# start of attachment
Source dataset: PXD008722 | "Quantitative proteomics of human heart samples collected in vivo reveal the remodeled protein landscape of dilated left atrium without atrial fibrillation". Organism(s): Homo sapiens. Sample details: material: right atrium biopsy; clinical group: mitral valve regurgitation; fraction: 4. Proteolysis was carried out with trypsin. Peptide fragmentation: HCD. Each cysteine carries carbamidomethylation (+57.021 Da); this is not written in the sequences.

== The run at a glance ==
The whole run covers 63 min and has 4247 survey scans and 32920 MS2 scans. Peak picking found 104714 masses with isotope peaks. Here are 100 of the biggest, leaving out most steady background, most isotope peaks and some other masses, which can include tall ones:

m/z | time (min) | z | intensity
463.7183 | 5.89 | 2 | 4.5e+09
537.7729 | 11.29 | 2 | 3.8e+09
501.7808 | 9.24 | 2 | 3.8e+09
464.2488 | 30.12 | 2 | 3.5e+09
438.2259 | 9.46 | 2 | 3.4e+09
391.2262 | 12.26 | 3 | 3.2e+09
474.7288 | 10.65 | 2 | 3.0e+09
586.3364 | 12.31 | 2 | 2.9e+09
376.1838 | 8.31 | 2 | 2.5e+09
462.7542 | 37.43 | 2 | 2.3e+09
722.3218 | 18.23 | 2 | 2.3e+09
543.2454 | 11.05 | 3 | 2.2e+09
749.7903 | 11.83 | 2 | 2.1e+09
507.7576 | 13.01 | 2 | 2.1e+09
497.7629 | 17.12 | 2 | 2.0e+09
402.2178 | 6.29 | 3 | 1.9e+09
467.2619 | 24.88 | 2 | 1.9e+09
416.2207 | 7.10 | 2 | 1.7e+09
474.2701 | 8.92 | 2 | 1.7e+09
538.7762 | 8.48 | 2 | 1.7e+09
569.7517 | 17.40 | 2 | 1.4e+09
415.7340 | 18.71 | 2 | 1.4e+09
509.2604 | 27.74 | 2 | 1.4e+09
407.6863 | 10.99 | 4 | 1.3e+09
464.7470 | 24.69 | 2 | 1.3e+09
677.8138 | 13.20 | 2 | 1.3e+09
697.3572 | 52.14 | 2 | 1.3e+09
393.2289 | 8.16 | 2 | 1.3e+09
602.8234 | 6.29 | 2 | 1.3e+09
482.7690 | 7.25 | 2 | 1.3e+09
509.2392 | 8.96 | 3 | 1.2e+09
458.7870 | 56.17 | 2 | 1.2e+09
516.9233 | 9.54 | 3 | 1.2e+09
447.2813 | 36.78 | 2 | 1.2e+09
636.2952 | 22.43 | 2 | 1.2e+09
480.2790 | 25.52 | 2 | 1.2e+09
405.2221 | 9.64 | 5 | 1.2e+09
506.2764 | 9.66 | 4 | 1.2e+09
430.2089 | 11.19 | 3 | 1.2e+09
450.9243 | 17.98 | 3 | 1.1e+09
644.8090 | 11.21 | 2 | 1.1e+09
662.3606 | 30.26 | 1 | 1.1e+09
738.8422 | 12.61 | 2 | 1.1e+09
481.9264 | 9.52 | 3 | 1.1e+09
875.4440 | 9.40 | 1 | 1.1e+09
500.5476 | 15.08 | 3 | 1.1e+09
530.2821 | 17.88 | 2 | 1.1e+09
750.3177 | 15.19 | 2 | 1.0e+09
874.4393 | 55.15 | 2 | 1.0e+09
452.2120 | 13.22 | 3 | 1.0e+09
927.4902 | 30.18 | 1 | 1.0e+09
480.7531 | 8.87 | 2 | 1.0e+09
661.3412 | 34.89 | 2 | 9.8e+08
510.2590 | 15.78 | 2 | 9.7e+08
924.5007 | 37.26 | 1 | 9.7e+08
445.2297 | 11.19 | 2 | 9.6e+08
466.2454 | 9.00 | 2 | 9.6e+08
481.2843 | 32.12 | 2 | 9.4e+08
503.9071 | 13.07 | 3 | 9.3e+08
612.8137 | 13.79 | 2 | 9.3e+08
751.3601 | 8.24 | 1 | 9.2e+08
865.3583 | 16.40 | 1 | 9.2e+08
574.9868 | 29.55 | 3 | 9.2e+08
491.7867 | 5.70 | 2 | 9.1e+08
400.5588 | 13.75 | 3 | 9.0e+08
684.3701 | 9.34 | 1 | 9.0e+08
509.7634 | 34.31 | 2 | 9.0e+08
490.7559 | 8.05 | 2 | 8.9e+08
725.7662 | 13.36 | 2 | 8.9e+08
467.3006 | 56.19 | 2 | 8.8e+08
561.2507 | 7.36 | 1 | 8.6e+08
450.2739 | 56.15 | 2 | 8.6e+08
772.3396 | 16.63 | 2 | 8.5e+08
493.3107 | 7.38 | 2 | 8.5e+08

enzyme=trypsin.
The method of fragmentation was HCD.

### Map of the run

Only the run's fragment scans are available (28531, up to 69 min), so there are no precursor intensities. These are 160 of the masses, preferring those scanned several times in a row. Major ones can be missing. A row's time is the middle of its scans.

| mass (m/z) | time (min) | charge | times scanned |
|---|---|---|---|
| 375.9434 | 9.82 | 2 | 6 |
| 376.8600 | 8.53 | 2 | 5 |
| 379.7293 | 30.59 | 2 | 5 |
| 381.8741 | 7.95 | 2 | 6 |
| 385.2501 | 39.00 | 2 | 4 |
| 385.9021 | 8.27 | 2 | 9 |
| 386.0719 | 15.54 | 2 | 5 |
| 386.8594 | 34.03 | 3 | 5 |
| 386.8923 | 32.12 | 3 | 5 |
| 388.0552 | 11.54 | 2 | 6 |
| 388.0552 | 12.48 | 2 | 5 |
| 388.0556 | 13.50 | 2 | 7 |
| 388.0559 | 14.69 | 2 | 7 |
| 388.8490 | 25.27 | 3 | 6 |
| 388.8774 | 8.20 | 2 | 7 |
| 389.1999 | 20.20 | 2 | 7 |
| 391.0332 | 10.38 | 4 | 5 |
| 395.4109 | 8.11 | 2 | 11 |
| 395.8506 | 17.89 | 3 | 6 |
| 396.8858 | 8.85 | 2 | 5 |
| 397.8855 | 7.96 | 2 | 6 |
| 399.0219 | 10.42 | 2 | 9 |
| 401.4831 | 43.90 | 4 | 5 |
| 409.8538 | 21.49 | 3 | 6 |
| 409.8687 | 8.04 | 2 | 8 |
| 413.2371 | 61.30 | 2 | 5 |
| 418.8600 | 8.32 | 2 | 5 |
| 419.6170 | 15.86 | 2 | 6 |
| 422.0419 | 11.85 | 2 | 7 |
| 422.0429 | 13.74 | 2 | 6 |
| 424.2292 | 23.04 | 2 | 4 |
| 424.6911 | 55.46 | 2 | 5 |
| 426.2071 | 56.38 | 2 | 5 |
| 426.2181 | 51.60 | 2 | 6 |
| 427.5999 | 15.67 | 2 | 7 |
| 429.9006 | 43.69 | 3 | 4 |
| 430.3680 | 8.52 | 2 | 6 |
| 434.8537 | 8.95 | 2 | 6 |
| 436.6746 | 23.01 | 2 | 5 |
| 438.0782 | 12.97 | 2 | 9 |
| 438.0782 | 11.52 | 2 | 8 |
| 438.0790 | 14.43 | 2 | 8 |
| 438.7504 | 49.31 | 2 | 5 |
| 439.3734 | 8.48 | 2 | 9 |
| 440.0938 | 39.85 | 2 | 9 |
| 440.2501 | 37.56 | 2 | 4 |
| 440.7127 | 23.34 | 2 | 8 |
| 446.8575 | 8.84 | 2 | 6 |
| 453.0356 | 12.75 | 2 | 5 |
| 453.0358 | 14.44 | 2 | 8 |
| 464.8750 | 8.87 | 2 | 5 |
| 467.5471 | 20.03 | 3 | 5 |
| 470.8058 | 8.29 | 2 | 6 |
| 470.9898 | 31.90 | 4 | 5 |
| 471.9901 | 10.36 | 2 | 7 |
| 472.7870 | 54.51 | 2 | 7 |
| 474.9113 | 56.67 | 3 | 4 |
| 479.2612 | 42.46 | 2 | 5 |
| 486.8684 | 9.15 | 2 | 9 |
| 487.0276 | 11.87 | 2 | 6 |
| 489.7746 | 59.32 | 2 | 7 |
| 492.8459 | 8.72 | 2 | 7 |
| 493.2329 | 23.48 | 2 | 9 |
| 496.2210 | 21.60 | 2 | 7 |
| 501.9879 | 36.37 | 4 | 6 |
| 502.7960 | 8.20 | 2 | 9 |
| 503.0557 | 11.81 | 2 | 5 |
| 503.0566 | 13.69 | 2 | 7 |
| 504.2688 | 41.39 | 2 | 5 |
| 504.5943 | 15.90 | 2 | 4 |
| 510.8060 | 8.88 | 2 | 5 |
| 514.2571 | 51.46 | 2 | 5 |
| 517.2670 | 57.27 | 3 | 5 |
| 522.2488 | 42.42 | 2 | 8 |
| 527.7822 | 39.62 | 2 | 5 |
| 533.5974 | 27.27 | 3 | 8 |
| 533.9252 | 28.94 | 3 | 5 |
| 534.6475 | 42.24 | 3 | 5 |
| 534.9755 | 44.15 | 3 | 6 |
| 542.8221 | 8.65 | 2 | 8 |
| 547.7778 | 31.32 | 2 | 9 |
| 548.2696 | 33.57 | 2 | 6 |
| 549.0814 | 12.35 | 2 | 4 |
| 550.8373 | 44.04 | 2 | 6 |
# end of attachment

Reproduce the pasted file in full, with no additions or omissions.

Source dataset: PXD008722 | "Quantitative proteomics of human heart samples collected in vivo reveal the remodeled protein landscape of dilated left atrium without atrial fibrillation". Organism(s): Homo sapiens. Sample details: material: right atrium biopsy; clinical group: mitral valve regurgitation; fraction: 4. Proteolysis was carried out with trypsin. Peptide fragmentation: HCD. Each cysteine carries carbamidomethylation (+57.021 Da); this is not written in the sequences.

== The run at a glance ==
The whole run covers 63 min and has 4247 survey scans and 32920 MS2 scans. Peak picking found 104714 masses with isotope peaks. Here are 100 of the biggest, leaving out most steady background, most isotope peaks and some other masses, which can include tall ones:

m/z | time (min) | z | intensity
463.7183 | 5.89 | 2 | 4.5e+09
537.7729 | 11.29 | 2 | 3.8e+09
501.7808 | 9.24 | 2 | 3.8e+09
464.2488 | 30.12 | 2 | 3.5e+09
438.2259 | 9.46 | 2 | 3.4e+09
391.2262 | 12.26 | 3 | 3.2e+09
474.7288 | 10.65 | 2 | 3.0e+09
586.3364 | 12.31 | 2 | 2.9e+09
376.1838 | 8.31 | 2 | 2.5e+09
462.7542 | 37.43 | 2 | 2.3e+09
722.3218 | 18.23 | 2 | 2.3e+09
543.2454 | 11.05 | 3 | 2.2e+09
749.7903 | 11.83 | 2 | 2.1e+09
507.7576 | 13.01 | 2 | 2.1e+09
497.7629 | 17.12 | 2 | 2.0e+09
402.2178 | 6.29 | 3 | 1.9e+09
467.2619 | 24.88 | 2 | 1.9e+09
416.2207 | 7.10 | 2 | 1.7e+09
474.2701 | 8.92 | 2 | 1.7e+09
538.7762 | 8.48 | 2 | 1.7e+09
569.7517 | 17.40 | 2 | 1.4e+09
415.7340 | 18.71 | 2 | 1.4e+09
509.2604 | 27.74 | 2 | 1.4e+09
407.6863 | 10.99 | 4 | 1.3e+09
464.7470 | 24.69 | 2 | 1.3e+09
677.8138 | 13.20 | 2 | 1.3e+09
697.3572 | 52.14 | 2 | 1.3e+09
393.2289 | 8.16 | 2 | 1.3e+09
602.8234 | 6.29 | 2 | 1.3e+09
482.7690 | 7.25 | 2 | 1.3e+09
509.2392 | 8.96 | 3 | 1.2e+09
458.7870 | 56.17 | 2 | 1.2e+09
516.9233 | 9.54 | 3 | 1.2e+09
447.2813 | 36.78 | 2 | 1.2e+09
636.2952 | 22.43 | 2 | 1.2e+09
480.2790 | 25.52 | 2 | 1.2e+09
405.2221 | 9.64 | 5 | 1.2e+09
506.2764 | 9.66 | 4 | 1.2e+09
430.2089 | 11.19 | 3 | 1.2e+09
450.9243 | 17.98 | 3 | 1.1e+09
644.8090 | 11.21 | 2 | 1.1e+09
662.3606 | 30.26 | 1 | 1.1e+09
738.8422 | 12.61 | 2 | 1.1e+09
481.9264 | 9.52 | 3 | 1.1e+09
875.4440 | 9.40 | 1 | 1.1e+09
500.5476 | 15.08 | 3 | 1.1e+09
530.2821 | 17.88 | 2 | 1.1e+09
750.3177 | 15.19 | 2 | 1.0e+09
874.4393 | 55.15 | 2 | 1.0e+09
452.2120 | 13.22 | 3 | 1.0e+09
927.4902 | 30.18 | 1 | 1.0e+09
480.7531 | 8.87 | 2 | 1.0e+09
661.3412 | 34.89 | 2 | 9.8e+08
510.2590 | 15.78 | 2 | 9.7e+08
924.5007 | 37.26 | 1 | 9.7e+08
445.2297 | 11.19 | 2 | 9.6e+08
466.2454 | 9.00 | 2 | 9.6e+08
481.2843 | 32.12 | 2 | 9.4e+08
503.9071 | 13.07 | 3 | 9.3e+08
612.8137 | 13.79 | 2 | 9.3e+08
751.3601 | 8.24 | 1 | 9.2e+08
865.3583 | 16.40 | 1 | 9.2e+08
574.9868 | 29.55 | 3 | 9.2e+08
491.7867 | 5.70 | 2 | 9.1e+08
400.5588 | 13.75 | 3 | 9.0e+08
684.3701 | 9.34 | 1 | 9.0e+08
509.7634 | 34.31 | 2 | 9.0e+08
490.7559 | 8.05 | 2 | 8.9e+08
725.7662 | 13.36 | 2 | 8.9e+08
467.3006 | 56.19 | 2 | 8.8e+08
561.2507 | 7.36 | 1 | 8.6e+08
450.2739 | 56.15 | 2 | 8.6e+08
772.3396 | 16.63 | 2 | 8.5e+08
493.3107 | 7.38 | 2 | 8.5e+08

enzyme=trypsin.
The method of fragmentation was HCD.

### Map of the run

Only the run's fragment scans are available (28531, up to 69 min), so there are no precursor intensities. These are 160 of the masses, preferring those scanned several times in a row. Major ones can be missing. A row's time is the middle of its scans.

| mass (m/z) | time (min) | charge | times scanned |
|---|---|---|---|
| 375.9434 | 9.82 | 2 | 6 |
| 376.8600 | 8.53 | 2 | 5 |
| 379.7293 | 30.59 | 2 | 5 |
| 381.8741 | 7.95 | 2 | 6 |
| 385.2501 | 39.00 | 2 | 4 |
| 385.9021 | 8.27 | 2 | 9 |
| 386.0719 | 15.54 | 2 | 5 |
| 386.8594 | 34.03 | 3 | 5 |
| 386.8923 | 32.12 | 3 | 5 |
| 388.0552 | 11.54 | 2 | 6 |
| 388.0552 | 12.48 | 2 | 5 |
| 388.0556 | 13.50 | 2 | 7 |
| 388.0559 | 14.69 | 2 | 7 |
| 388.8490 | 25.27 | 3 | 6 |
| 388.8774 | 8.20 | 2 | 7 |
| 389.1999 | 20.20 | 2 | 7 |
| 391.0332 | 10.38 | 4 | 5 |
| 395.4109 | 8.11 | 2 | 11 |
| 395.8506 | 17.89 | 3 | 6 |
| 396.8858 | 8.85 | 2 | 5 |
| 397.8855 | 7.96 | 2 | 6 |
| 399.0219 | 10.42 | 2 | 9 |
| 401.4831 | 43.90 | 4 | 5 |
| 409.8538 | 21.49 | 3 | 6 |
| 409.8687 | 8.04 | 2 | 8 |
| 413.2371 | 61.30 | 2 | 5 |
| 418.8600 | 8.32 | 2 | 5 |
| 419.6170 | 15.86 | 2 | 6 |
| 422.0419 | 11.85 | 2 | 7 |
| 422.0429 | 13.74 | 2 | 6 |
| 424.2292 | 23.04 | 2 | 4 |
| 424.6911 | 55.46 | 2 | 5 |
| 426.2071 | 56.38 | 2 | 5 |
| 426.2181 | 51.60 | 2 | 6 |
| 427.5999 | 15.67 | 2 | 7 |
| 429.9006 | 43.69 | 3 | 4 |
| 430.3680 | 8.52 | 2 | 6 |
| 434.8537 | 8.95 | 2 | 6 |
| 436.6746 | 23.01 | 2 | 5 |
| 438.0782 | 12.97 | 2 | 9 |
| 438.0782 | 11.52 | 2 | 8 |
| 438.0790 | 14.43 | 2 | 8 |
| 438.7504 | 49.31 | 2 | 5 |
| 439.3734 | 8.48 | 2 | 9 |
| 440.0938 | 39.85 | 2 | 9 |
| 440.2501 | 37.56 | 2 | 4 |
| 440.7127 | 23.34 | 2 | 8 |
| 446.8575 | 8.84 | 2 | 6 |
| 453.0356 | 12.75 | 2 | 5 |
| 453.0358 | 14.44 | 2 | 8 |
| 464.8750 | 8.87 | 2 | 5 |
| 467.5471 | 20.03 | 3 | 5 |
| 470.8058 | 8.29 | 2 | 6 |
| 470.9898 | 31.90 | 4 | 5 |
| 471.9901 | 10.36 | 2 | 7 |
| 472.7870 | 54.51 | 2 | 7 |
| 474.9113 | 56.67 | 3 | 4 |
| 479.2612 | 42.46 | 2 | 5 |
| 486.8684 | 9.15 | 2 | 9 |
| 487.0276 | 11.87 | 2 | 6 |
| 489.7746 | 59.32 | 2 | 7 |
| 492.8459 | 8.72 | 2 | 7 |
| 493.2329 | 23.48 | 2 | 9 |
| 496.2210 | 21.60 | 2 | 7 |
| 501.9879 | 36.37 | 4 | 6 |
| 502.7960 | 8.20 | 2 | 9 |
| 503.0557 | 11.81 | 2 | 5 |
| 503.0566 | 13.69 | 2 | 7 |
| 504.2688 | 41.39 | 2 | 5 |
| 504.5943 | 15.90 | 2 | 4 |
| 510.8060 | 8.88 | 2 | 5 |
| 514.2571 | 51.46 | 2 | 5 |
| 517.2670 | 57.27 | 3 | 5 |
| 522.2488 | 42.42 | 2 | 8 |
| 527.7822 | 39.62 | 2 | 5 |
| 533.5974 | 27.27 | 3 | 8 |
| 533.9252 | 28.94 | 3 | 5 |
| 534.6475 | 42.24 | 3 | 5 |
| 534.9755 | 44.15 | 3 | 6 |
| 542.8221 | 8.65 | 2 | 8 |
| 547.7778 | 31.32 | 2 | 9 |
| 548.2696 | 33.57 | 2 | 6 |
| 549.0814 | 12.35 | 2 | 4 |
| 550.8373 | 44.04 | 2 | 6 |